Unfortunately, when I took the kohlrabi home to cook, it was woody and hollow inside. I guess our little over-wintering experiment didn't quite pan out.

The green cabbage is still going strong, looking a little ratty, but edible (as soon as it heads up). The spinach survived, along with the mustard greens, though the latter is starting to bolt so we pulled it.

And of course, the kale. Good old reliable.

Friday, March 19, 2010

The Living is Easy

There's been a lot of porch- and park-sitting going on here in Phila recently. The temperatures have been in the mid-60s all week and everyone is out basking in the sun, myself included. I even decided to bike to work today, taking the Ben Franklin Bridge home!

And I've also been very, very busy getting ready for the growing season! There's a fun article in the April issue of Grid about my friend Nic and some of the projects we're doing together (I'm in it!).

So as you can see, lots of things are happening. We have a work day this weekend for the Walnut-Hill Mini-Farm and Grower's Co-op, and things are also ramping up in Camden, and at the two community garden plots that M and I tend. Details on all to come soon!

Monday, March 15, 2010

A Cat Named Chauncey

Meet the newest feline on Osage Ave . . . . Chauncey!

She has a mustache.

These are the best photos I could get of her, she's still getting used to her new surroundings and her new housemates. Welcome home, Chauncey!

Friday, March 12, 2010

Phila Street Art :: 47th Street

I discovered these guys along my walk to work one morning.

The second one reminds me of this design from the girl and the rhino in Oakland, CA:

The lore is that George Lucas designed the AT-AT walkers in Star Wars after driving past the Oakland container cranes on the Bay Bridge. But who knows?

Tuesday, March 9, 2010

Philly Deals :: Restaurant School Bread

I live about 8 blocks away from The Restaurant School at Walnut Hill College, and other than the occasional sighting of someone in a chef's hat and checkered pants, I didn't have much interaction with the college. Then a friend told me that they have a bakery on campus that's open to the public and features the goodies from all of the pastry and baking classes! As you can imagine, everything is high quality (they're being graded) and cheap. The first time I went the guy behind the counter let me in on a little secret; the best deal in the place is their bread. It's baked fresh every day and they sell it for $2 a loaf. White bread, wheat, herb, sourdough, even a sourdough pickle loaf (!), all $2. Now that's a Philly deal.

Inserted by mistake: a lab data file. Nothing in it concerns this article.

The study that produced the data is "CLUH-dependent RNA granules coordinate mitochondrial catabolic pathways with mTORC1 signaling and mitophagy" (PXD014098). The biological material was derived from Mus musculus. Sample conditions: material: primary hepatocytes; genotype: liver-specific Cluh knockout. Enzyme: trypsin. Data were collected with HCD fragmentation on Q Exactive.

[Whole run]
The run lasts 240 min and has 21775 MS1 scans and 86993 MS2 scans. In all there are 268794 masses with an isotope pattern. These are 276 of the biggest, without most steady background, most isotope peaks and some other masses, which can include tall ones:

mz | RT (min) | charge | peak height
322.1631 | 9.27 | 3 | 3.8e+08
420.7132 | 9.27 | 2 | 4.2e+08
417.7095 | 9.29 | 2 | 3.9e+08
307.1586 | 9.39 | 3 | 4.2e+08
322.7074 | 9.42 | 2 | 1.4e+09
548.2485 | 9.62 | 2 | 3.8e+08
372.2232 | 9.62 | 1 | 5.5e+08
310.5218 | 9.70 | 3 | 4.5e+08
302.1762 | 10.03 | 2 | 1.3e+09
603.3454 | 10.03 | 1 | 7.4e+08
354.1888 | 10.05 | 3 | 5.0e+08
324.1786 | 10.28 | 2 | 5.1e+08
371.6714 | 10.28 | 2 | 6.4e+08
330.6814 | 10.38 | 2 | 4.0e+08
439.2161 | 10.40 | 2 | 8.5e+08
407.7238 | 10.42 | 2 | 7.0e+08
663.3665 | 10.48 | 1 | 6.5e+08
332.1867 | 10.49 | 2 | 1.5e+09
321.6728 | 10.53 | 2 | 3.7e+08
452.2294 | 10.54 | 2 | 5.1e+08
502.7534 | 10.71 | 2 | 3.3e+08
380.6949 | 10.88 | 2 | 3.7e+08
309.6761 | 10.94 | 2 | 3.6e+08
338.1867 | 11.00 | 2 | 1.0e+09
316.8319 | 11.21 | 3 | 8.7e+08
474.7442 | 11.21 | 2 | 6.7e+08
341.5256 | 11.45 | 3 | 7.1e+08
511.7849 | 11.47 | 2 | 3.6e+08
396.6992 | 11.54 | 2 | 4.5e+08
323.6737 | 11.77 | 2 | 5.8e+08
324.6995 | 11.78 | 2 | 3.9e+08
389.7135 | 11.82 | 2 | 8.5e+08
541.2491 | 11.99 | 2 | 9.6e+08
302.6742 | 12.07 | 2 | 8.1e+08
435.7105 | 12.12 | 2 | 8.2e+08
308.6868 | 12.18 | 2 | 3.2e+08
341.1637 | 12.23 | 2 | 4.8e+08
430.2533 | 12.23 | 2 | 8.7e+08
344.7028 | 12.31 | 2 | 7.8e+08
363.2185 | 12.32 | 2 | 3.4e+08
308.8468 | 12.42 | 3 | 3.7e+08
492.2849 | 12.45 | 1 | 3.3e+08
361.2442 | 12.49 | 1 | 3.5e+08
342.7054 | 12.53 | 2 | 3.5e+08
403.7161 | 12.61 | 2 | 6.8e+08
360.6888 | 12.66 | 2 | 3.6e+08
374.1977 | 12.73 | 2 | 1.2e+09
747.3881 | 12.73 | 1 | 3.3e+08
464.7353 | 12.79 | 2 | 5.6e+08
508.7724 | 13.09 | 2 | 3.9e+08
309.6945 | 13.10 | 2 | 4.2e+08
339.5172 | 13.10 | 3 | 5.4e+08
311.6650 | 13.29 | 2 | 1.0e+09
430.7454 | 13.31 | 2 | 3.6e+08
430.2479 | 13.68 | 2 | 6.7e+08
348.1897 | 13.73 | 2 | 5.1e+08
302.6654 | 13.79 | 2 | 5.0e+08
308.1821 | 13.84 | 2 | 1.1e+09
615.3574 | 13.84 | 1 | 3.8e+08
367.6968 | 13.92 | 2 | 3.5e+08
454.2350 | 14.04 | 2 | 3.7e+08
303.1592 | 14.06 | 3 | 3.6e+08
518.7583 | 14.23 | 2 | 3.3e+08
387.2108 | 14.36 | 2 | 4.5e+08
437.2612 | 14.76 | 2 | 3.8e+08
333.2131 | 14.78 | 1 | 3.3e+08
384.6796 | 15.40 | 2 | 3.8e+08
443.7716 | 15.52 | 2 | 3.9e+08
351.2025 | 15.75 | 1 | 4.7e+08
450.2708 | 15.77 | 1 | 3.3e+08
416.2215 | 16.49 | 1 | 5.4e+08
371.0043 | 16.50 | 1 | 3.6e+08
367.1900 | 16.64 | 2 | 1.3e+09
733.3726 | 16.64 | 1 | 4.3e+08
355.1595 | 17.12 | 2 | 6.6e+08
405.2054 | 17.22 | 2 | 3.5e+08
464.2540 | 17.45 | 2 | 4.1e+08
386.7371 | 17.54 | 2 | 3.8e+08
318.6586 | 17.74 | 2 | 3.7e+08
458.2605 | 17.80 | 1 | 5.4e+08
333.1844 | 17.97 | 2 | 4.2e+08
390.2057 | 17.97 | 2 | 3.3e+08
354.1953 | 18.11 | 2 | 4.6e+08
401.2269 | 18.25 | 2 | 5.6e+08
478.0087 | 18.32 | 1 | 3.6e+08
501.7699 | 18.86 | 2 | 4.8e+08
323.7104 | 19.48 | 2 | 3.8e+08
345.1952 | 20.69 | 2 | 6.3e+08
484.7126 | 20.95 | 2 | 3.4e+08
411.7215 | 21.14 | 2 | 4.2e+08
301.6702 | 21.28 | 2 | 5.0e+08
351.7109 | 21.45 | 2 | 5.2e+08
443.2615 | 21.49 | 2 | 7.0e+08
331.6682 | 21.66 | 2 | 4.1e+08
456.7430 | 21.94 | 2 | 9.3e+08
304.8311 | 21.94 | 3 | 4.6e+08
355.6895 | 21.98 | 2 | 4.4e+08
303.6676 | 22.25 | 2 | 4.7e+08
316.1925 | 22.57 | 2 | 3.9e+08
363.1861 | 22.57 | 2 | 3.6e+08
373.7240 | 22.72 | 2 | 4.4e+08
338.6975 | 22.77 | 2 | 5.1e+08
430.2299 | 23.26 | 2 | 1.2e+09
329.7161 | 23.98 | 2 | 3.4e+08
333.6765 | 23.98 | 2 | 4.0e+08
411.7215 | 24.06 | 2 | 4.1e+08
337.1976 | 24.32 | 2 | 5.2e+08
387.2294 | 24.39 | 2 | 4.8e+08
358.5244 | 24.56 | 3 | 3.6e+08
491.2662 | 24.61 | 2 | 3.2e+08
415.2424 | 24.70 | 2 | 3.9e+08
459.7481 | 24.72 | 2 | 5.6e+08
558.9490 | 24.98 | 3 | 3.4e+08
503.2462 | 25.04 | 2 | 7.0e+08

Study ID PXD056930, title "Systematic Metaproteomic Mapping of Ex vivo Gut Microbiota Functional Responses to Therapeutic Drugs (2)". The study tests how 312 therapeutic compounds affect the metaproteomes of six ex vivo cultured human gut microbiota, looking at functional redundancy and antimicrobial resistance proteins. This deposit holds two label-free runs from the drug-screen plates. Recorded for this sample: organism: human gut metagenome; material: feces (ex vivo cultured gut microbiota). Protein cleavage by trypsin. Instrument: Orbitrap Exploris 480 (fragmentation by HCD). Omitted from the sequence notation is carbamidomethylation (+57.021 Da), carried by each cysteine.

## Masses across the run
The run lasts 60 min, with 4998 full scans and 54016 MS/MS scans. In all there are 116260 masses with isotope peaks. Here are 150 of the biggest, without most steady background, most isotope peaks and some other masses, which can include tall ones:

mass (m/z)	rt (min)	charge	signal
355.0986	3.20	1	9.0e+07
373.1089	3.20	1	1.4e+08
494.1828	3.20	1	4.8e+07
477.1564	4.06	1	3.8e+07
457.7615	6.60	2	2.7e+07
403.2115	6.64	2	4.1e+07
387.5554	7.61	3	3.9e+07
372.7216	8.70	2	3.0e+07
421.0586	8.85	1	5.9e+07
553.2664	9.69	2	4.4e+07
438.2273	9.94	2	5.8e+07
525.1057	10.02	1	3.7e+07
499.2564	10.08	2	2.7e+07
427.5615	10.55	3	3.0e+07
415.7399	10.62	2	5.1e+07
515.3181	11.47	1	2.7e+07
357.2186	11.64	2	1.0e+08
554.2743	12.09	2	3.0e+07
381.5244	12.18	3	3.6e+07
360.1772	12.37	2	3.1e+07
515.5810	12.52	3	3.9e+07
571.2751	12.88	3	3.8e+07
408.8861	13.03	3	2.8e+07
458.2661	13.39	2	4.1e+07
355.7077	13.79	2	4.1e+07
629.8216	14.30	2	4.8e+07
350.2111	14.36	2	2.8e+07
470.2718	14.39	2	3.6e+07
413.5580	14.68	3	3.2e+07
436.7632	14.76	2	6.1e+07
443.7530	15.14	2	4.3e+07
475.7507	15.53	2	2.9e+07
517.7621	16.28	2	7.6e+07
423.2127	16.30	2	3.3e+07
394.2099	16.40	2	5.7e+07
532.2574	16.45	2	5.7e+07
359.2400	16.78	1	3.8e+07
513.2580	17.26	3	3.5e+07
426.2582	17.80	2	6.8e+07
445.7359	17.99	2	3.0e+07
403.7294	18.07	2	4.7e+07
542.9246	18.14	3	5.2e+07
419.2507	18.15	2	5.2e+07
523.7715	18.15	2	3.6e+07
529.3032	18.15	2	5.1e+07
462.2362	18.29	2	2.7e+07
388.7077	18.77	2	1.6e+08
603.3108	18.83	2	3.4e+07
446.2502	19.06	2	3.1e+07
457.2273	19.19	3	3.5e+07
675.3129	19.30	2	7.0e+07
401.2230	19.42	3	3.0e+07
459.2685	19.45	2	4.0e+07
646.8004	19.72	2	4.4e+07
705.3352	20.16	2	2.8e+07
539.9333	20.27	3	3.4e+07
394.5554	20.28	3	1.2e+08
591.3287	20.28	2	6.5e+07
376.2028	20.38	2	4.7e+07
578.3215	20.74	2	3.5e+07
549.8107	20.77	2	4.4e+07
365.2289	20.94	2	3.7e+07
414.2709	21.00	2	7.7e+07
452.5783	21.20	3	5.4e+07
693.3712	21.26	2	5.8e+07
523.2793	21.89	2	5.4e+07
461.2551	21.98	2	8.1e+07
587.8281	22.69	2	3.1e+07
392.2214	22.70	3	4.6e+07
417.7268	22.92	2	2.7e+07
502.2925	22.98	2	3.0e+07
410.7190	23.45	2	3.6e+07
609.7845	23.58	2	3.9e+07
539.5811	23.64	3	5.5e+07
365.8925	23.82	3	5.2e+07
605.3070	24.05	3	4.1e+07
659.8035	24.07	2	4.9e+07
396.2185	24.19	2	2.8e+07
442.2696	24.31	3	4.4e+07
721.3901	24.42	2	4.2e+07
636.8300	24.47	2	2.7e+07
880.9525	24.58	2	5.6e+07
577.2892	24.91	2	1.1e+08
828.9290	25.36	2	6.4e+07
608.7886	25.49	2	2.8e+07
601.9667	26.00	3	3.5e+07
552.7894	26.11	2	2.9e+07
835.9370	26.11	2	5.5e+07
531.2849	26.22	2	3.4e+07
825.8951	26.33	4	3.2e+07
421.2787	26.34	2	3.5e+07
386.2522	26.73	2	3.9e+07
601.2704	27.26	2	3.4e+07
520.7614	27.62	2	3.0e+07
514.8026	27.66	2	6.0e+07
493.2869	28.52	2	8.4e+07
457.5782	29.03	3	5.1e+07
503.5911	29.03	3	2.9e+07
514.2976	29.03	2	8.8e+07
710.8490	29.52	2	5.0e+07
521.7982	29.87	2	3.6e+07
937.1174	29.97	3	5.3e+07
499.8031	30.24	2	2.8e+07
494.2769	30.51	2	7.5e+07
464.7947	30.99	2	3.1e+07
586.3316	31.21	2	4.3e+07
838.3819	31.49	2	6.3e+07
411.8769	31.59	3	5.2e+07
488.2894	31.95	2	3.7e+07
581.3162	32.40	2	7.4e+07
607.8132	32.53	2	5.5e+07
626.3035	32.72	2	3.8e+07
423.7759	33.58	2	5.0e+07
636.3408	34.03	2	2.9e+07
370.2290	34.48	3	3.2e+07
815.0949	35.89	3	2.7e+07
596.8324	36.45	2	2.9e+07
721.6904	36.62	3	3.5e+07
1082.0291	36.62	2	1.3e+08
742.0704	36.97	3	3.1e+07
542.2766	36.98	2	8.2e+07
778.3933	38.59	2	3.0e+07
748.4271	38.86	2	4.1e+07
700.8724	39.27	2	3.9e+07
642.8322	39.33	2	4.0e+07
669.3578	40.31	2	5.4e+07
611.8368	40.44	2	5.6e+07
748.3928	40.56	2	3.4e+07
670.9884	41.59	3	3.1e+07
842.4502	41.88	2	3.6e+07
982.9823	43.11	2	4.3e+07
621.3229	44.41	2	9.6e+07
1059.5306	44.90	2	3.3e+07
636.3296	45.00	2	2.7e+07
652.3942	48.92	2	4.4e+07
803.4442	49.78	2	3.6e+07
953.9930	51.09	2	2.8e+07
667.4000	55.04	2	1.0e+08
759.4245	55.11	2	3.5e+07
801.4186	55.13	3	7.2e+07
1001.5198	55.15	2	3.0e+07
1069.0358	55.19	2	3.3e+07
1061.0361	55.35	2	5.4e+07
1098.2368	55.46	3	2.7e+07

Saturday, March 6, 2010

Me to Philly

A little bit of exciting news today: I've been asked to contribute to the fantastic and informative blog Farm to Philly! My friend Erin is the head honcho over there and she writes for Grid magazine (I'm a HUGE fan of this publication) on behalf of the site. Erin also writes her own vegetarian-focused blog, Veggicurious. Check out my first post, all about DIY sauerkraut (a subject close to my heart).

Tuesday, March 2, 2010

Soup and Salad: From Camden to the World!

That's the name of our exhibit at the Philadelphia International Flower Show! The show runs from Sunday, Feb. 28th to Sunday, March 7th, 2010. I spent all of last week in the Philadelphia Convention Center setting up our display, and it was so incredible to see the show take form. When I got there on Tuesday it was mostly carpenters and masons setting up the infrastructure of the exhibits and by the end of the week we were sweeping, labelling our plants, and making last minute adjustments (shining this leaf, staking that flower, etc).

Our exhibit shows off the Community Garden Program at the Camden Children's Garden and emphasizes healthy eating (here's an article on the exhibit from the Philadelphia Inquirer!). It also displays the Campbell Soup Factory, without which Camden, NJ would probably not even exist. Campbell's employed most of the town at one point, and they are currently building their new headquarters in Camden. The gigantic soup bowl and the soup can water tower that are part of our display will be going back to the headquarters to become part of their landscaping.

As you move through the exhibit you see a landscaped factory, an orchard of citrus and fig trees, and a vegetable garden. There is a windmill with the Camden Children's Garden logo, a gigantic salad plate planted with lettuce seedlings, and several topiaries that represent children working in the garden.

And I got to design part of the exhibit! The little vegetable and herb garden on the corner of the exhibit was my idea and my responsibility. I'm thrilled with the way it turned out!

If you're in Philly please come by and see me at the exhibit on Wednesday, March 3rd or Friday, March 5th!